Tuesday, September 22, 2009

A New Series to Announce

For those of you who've been disappointed at my recent lack of updates, I have some exciting news. I'm finally ready to release the results of my research project where I've attempted to find the best player at each position for each season. No, I haven't abandoned Profiling the World Series Winners, I've just set it aside temporarily.

It all started at the end of last season, when the debate over Albert Pujols vs. Ryan Howard for MVP raged. Those in the "traditional" community favored Howard, as he led the league in homers and RBI, and his great September gave the appearance that he led his team to the postseason. The "stathead" community, on the other hand, favored Pujols. Pujols, as most of us know, had much, much better rate stats, was a vastly superior defender, and provided more overall value despite the fact that his team missed the Playoffs. I thought it'd be fun to find a first baseman who offered comparable value to Howard in order to demonstrate that he wasn't all that. Originally I just ranked all the first basemen in baseball by OPS+, but I eventually realized defense had to be taken into account. I found a stat that showed Pujols was far ahead of the pack there on Beyond the Box Score, but I never got around to posting my findings over at my old blog (probably because the debate had run its course by the time I was finished compiling my stats). Still, it's telling that Joey Votto provided more value than Howard in 2008.

After that I thought it'd be fun to see what results I got at other positions, which then progressed to me looking up other years. Eventually I discovered Sean Smith's Wins Above Replacement and Fangraphs' Value Dollars, which made determining a player's overall value much easier. I only have them from 1954 to 2008, since that's as far back as Sean Smith's data goes. I use Value Dollars for seasons after 2002 except for catchers, since WAR gives a more complete picture. Since the entire project began as a way of emphasizing rate over counting stats, I decided to rank the players by value stat per game.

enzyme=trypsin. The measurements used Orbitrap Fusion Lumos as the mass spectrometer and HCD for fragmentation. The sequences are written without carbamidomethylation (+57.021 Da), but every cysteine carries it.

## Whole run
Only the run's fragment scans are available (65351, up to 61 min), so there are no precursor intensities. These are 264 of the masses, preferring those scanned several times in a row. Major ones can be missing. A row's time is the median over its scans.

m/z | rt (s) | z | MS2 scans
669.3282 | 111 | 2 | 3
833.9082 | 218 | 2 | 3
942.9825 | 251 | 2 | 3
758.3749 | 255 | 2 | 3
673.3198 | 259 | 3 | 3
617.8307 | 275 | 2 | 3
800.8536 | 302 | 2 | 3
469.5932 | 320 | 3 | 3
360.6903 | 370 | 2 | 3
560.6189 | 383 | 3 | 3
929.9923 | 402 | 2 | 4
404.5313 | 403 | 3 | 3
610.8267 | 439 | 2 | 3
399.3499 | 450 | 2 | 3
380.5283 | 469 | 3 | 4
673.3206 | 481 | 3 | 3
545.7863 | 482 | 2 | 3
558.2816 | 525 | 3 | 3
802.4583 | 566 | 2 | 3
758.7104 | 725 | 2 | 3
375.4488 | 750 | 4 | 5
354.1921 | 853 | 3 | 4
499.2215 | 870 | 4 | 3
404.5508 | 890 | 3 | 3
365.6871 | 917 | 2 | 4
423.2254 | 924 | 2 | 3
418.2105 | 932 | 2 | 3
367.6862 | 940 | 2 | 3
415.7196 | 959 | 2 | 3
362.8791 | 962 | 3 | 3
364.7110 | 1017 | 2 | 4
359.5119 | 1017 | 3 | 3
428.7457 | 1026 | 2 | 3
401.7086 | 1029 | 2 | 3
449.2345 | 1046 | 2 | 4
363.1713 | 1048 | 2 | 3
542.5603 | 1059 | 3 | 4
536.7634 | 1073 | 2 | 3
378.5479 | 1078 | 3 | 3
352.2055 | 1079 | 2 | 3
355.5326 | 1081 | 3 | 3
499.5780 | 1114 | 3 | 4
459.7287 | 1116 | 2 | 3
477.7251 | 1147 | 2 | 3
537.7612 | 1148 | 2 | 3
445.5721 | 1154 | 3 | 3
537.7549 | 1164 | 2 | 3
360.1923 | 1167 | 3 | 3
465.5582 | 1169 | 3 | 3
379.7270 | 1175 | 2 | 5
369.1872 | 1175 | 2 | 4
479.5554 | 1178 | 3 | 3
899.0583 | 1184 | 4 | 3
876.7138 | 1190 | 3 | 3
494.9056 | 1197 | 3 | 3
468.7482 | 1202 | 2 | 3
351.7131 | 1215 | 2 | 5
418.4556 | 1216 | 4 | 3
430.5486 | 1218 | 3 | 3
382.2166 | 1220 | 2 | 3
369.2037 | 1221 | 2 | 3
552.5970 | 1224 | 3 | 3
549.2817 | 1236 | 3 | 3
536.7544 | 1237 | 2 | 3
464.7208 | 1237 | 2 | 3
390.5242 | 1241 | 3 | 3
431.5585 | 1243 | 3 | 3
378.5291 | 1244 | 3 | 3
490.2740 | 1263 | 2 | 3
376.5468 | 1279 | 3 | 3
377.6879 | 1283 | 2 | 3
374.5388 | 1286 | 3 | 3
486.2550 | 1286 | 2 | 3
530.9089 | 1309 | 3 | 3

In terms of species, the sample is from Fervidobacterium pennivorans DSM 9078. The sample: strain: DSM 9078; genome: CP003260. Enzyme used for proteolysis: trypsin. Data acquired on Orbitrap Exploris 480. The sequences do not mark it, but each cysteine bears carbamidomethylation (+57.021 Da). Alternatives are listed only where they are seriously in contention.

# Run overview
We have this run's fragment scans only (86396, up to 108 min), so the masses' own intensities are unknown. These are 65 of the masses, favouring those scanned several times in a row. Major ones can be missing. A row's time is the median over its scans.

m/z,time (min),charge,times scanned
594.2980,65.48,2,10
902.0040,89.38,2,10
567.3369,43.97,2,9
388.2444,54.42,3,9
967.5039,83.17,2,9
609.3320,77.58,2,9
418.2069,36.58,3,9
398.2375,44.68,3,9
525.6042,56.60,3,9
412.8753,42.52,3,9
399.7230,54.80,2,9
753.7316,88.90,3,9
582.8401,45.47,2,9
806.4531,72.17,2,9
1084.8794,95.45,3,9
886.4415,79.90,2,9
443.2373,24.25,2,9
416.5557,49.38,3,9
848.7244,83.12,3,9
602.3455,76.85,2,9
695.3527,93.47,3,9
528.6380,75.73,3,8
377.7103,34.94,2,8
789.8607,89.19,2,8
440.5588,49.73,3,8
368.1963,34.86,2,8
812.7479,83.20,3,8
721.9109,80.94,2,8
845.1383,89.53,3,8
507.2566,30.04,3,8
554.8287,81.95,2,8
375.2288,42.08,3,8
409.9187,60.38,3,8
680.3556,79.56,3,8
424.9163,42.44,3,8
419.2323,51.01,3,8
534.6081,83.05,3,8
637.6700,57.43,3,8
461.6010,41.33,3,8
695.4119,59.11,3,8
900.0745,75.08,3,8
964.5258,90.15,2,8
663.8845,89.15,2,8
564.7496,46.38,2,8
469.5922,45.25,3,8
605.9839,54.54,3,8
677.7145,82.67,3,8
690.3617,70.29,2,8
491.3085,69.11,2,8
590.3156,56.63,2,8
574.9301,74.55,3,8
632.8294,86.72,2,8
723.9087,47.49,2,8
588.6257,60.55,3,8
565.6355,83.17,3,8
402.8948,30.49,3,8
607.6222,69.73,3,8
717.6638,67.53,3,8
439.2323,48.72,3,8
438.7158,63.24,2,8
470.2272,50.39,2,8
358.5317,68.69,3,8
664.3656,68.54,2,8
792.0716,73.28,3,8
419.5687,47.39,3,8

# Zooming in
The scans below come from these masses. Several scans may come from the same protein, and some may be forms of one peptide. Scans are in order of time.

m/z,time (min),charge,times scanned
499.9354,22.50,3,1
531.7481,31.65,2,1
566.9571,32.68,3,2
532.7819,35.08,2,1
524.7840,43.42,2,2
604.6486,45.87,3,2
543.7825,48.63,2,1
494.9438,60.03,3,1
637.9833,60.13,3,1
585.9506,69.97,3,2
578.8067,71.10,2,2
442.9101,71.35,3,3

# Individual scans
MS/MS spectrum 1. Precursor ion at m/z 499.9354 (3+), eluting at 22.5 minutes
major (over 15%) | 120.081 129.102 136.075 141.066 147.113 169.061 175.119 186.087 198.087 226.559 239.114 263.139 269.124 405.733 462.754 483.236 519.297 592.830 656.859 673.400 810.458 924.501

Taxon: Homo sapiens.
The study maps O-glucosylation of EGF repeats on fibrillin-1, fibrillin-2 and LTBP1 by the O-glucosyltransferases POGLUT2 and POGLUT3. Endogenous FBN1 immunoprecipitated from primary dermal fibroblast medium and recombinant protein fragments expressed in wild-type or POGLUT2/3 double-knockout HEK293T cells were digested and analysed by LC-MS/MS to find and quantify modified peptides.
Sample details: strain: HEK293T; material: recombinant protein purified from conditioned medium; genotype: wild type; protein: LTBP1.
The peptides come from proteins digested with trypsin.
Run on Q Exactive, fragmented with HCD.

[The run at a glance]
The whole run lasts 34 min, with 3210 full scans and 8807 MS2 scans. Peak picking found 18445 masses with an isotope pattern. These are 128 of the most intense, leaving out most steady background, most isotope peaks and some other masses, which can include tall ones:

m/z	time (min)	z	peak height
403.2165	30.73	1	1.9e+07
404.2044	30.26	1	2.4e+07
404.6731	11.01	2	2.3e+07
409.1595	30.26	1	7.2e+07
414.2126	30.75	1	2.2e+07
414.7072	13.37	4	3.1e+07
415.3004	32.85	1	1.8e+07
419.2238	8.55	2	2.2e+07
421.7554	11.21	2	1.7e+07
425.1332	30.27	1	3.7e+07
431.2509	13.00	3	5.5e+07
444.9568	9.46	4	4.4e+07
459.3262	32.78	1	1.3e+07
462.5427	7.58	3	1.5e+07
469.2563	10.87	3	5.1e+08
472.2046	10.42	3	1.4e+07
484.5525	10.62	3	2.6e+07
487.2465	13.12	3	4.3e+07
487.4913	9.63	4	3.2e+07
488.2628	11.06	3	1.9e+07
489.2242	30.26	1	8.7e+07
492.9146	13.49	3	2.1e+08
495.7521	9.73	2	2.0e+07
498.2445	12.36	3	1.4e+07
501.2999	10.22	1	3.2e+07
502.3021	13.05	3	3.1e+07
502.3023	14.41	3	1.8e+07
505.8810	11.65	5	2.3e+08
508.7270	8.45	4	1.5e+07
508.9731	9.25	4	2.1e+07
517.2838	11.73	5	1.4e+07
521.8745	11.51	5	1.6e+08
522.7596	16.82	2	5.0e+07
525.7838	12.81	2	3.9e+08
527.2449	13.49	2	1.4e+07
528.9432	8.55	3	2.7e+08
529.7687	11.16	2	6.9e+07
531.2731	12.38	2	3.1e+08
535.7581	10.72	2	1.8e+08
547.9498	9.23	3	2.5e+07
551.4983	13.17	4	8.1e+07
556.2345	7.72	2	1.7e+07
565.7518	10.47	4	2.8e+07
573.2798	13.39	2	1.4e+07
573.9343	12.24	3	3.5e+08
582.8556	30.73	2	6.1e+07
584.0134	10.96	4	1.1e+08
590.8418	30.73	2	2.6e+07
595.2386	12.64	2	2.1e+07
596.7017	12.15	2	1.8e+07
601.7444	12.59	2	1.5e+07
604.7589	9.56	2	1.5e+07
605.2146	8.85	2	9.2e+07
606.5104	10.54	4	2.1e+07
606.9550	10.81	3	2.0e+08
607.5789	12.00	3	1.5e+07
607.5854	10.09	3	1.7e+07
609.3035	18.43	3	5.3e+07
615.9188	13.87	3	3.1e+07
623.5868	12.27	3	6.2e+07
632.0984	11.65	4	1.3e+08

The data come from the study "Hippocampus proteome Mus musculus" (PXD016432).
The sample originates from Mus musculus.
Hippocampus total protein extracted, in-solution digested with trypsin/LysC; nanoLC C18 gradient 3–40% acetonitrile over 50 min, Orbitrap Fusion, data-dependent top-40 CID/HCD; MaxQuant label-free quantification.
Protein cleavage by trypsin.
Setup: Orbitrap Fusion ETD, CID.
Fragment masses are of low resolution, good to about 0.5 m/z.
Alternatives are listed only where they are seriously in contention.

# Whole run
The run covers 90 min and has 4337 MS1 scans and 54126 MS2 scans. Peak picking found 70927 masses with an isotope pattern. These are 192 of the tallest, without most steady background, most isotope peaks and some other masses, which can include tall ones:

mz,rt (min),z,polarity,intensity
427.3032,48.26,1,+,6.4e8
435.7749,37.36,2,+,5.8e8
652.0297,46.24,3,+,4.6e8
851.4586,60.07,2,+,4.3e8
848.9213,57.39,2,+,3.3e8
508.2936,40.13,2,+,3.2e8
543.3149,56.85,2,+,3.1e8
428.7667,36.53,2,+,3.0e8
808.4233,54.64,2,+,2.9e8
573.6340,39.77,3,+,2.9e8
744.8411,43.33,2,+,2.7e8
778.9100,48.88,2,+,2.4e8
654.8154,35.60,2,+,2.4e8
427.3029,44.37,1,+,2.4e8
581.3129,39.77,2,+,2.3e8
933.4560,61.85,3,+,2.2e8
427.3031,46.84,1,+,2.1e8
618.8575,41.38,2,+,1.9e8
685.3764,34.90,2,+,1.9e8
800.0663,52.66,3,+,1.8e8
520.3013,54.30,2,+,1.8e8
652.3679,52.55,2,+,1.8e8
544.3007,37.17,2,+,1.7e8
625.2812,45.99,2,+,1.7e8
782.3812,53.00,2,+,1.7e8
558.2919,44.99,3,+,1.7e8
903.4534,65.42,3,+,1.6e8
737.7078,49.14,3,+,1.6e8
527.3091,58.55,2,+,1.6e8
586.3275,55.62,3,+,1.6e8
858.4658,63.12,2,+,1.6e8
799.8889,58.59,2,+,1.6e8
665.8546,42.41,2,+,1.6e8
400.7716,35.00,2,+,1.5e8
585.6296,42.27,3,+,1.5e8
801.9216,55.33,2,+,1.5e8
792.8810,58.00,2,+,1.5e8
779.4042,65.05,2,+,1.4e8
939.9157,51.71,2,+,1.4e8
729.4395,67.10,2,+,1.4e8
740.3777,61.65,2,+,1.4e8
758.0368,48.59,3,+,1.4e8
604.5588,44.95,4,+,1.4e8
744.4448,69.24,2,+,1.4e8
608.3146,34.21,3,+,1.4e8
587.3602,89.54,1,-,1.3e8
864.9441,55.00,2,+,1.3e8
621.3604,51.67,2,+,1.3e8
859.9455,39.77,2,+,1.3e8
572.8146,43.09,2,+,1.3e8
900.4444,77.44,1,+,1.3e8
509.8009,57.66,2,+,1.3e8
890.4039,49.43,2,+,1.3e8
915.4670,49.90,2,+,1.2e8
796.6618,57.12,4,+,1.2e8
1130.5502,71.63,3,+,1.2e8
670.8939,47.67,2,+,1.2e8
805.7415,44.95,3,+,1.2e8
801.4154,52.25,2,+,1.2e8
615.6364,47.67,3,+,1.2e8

To qualify for consideration at his position, I used the criterion that infielders must have played 58.7% of their team's innings at the position, and catchers and outfielders must have played at least 50.9%. I know those numbers seem fairly random (there were rhyme and reason to them at the time I set them), but they were better than the minimum number of innings I originally set. I basically wanted to avoid letting platoon players come out on top and to find guys who did more than get off to a hot start (I may have ended up with a few of those anyway, but nobody's perfect). If it's clear that a player's value is skewed by a significant amount of time at another position, I attempted to account for that as well. If the per-game values were close enough that rounding off could've made a difference, I called it a tie.

Check back soon to see the results. You might find them interesting.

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